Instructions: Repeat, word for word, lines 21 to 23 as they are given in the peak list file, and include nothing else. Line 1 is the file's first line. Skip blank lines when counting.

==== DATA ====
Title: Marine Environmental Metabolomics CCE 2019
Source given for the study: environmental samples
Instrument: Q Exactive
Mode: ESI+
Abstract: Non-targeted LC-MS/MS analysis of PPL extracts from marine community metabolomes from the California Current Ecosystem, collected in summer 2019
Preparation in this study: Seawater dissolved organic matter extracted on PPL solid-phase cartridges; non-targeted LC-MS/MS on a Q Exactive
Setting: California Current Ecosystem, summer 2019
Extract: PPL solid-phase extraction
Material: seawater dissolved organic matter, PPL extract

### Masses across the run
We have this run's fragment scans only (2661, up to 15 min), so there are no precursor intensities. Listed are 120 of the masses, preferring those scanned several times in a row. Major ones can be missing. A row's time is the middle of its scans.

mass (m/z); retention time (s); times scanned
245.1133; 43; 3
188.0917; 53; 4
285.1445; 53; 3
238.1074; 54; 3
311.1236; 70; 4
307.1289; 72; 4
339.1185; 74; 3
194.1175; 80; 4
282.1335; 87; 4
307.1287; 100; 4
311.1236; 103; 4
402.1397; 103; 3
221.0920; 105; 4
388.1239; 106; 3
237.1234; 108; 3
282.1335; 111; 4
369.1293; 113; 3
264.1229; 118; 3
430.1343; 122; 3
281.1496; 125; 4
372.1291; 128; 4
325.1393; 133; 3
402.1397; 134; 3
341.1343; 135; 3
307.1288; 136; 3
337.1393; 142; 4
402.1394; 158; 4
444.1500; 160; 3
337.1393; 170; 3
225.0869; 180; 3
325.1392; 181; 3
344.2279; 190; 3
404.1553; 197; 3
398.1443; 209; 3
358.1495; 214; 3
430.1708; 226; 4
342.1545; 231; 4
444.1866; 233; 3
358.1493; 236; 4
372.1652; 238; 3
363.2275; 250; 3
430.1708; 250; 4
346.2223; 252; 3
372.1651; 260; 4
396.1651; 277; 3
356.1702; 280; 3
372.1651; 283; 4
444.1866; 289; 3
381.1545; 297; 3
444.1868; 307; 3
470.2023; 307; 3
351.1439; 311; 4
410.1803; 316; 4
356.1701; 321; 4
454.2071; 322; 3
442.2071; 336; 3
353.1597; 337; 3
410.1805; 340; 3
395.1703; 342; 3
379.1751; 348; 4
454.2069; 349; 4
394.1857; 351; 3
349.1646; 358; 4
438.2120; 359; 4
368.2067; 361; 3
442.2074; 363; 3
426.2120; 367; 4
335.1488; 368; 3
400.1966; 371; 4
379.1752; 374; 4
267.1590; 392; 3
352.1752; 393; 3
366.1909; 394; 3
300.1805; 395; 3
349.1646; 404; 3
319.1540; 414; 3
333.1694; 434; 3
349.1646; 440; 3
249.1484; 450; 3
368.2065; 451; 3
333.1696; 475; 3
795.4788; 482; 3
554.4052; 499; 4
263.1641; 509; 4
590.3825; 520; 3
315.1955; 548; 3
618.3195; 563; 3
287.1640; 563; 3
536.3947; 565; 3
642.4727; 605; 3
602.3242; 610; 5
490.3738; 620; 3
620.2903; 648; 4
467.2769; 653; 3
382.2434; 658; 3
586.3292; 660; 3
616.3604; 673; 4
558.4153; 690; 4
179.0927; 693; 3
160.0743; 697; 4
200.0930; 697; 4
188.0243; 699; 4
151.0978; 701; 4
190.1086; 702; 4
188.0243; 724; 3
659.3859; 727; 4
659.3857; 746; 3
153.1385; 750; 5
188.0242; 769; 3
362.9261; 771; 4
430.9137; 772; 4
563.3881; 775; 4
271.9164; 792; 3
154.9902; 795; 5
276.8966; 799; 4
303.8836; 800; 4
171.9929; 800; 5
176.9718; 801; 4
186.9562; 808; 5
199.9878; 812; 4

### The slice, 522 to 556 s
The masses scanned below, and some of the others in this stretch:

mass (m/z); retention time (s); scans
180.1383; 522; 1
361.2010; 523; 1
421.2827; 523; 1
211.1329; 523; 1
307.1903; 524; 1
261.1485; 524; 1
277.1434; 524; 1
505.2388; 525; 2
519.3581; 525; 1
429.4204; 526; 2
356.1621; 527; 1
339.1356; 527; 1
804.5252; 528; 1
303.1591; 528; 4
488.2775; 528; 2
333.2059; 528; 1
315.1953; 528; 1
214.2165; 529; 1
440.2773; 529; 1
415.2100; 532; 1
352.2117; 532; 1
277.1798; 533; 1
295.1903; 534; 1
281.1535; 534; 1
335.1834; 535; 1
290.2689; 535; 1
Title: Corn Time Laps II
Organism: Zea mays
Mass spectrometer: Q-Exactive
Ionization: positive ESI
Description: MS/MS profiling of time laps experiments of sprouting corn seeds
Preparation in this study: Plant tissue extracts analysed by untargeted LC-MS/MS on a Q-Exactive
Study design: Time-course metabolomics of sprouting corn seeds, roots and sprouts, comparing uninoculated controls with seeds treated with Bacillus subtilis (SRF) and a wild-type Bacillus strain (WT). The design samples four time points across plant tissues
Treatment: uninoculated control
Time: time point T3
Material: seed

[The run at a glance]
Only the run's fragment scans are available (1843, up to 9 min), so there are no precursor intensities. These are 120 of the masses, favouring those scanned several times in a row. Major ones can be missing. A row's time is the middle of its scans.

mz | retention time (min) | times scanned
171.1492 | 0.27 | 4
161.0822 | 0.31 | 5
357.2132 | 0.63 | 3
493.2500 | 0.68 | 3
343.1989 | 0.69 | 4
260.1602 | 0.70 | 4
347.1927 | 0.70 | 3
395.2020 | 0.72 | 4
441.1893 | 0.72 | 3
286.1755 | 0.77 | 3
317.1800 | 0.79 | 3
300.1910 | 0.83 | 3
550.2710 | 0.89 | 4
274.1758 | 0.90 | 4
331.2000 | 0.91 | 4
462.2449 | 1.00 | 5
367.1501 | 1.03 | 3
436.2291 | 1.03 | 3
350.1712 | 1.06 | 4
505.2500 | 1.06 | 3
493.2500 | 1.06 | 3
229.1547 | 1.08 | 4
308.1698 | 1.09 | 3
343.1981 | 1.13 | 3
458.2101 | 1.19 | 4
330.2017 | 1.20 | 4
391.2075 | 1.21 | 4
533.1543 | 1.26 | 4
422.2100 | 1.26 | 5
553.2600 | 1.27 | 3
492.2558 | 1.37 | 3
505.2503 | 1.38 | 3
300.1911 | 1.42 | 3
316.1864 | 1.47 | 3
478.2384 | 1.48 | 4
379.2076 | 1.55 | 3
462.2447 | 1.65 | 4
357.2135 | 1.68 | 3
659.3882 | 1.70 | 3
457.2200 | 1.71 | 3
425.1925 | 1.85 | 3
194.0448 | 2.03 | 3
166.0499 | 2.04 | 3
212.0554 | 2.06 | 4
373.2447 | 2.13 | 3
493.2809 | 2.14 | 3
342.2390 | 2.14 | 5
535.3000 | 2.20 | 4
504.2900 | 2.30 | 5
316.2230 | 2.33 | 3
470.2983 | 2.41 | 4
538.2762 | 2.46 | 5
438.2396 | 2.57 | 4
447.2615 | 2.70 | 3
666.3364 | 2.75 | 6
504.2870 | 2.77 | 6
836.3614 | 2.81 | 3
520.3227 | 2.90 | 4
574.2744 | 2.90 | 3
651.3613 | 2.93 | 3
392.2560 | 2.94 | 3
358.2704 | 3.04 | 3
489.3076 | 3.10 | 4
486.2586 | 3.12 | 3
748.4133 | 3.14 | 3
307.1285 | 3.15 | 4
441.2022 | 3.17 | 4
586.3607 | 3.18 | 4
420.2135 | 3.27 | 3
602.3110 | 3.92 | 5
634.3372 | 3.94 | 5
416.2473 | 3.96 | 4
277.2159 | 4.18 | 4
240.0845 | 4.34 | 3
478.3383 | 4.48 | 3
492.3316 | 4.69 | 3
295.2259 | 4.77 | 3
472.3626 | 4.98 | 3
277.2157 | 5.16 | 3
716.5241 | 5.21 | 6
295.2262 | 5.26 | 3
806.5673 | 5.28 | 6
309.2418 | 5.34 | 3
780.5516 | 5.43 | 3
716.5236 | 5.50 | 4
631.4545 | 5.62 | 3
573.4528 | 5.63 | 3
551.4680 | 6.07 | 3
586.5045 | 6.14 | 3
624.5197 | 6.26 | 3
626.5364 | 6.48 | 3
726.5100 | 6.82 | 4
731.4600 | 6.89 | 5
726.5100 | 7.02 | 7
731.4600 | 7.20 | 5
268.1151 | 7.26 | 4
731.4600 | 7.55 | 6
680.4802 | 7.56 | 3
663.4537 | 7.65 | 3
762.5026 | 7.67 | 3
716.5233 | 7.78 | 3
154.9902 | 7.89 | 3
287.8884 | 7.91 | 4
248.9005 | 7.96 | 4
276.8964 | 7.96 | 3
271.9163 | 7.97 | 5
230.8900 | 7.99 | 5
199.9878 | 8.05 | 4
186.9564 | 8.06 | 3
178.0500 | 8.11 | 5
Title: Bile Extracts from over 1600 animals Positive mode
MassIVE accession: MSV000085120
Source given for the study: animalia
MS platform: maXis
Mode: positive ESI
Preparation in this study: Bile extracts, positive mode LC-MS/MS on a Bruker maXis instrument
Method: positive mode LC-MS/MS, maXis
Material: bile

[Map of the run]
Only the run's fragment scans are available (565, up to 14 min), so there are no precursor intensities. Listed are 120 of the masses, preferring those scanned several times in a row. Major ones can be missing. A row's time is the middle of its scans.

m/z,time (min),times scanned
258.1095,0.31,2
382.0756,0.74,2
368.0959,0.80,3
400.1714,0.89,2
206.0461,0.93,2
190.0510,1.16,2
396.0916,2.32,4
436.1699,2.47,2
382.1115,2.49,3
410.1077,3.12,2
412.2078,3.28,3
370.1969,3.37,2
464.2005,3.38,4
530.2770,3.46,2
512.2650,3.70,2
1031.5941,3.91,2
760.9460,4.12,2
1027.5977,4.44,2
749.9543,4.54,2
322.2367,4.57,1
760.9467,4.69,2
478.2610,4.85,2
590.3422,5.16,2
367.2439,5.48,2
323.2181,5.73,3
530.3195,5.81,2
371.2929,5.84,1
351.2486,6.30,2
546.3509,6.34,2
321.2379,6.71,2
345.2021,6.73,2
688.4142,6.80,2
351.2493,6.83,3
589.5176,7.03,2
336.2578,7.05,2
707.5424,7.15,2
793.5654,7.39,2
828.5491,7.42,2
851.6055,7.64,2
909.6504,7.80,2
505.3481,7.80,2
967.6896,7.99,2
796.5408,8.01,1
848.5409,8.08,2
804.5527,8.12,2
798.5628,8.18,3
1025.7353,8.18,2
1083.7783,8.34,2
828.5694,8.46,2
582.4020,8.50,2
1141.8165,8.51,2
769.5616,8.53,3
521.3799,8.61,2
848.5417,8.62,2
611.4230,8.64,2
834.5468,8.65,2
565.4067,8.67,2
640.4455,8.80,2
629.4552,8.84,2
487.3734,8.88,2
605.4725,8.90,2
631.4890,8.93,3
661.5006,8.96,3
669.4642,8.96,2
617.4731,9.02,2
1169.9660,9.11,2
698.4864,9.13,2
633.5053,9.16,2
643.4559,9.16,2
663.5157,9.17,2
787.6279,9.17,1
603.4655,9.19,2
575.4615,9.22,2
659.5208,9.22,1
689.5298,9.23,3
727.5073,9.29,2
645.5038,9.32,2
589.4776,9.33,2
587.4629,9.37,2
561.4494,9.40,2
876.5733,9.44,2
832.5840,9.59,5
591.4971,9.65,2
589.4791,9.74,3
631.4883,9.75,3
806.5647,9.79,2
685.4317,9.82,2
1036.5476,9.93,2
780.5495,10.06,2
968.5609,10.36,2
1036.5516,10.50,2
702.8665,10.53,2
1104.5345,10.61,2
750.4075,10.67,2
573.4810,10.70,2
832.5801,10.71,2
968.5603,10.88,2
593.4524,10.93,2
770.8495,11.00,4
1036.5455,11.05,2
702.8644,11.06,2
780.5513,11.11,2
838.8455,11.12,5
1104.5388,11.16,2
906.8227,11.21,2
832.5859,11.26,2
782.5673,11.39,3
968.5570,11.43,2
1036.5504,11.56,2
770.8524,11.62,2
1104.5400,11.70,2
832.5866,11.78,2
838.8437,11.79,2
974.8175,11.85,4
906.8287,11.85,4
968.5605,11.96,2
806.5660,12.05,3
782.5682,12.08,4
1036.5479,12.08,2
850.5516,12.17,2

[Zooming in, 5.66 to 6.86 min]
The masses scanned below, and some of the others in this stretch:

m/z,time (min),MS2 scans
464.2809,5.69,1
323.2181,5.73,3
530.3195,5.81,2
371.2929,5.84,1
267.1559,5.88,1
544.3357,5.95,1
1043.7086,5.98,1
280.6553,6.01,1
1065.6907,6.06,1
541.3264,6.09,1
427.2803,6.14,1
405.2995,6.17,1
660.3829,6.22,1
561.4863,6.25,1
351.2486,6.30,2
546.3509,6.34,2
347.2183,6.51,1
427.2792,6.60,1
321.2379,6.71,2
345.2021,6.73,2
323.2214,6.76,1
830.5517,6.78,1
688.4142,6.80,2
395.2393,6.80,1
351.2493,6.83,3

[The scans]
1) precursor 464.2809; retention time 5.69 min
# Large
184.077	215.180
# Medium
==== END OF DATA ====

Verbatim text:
282.1335; 87; 4
307.1287; 100; 4
311.1236; 103; 4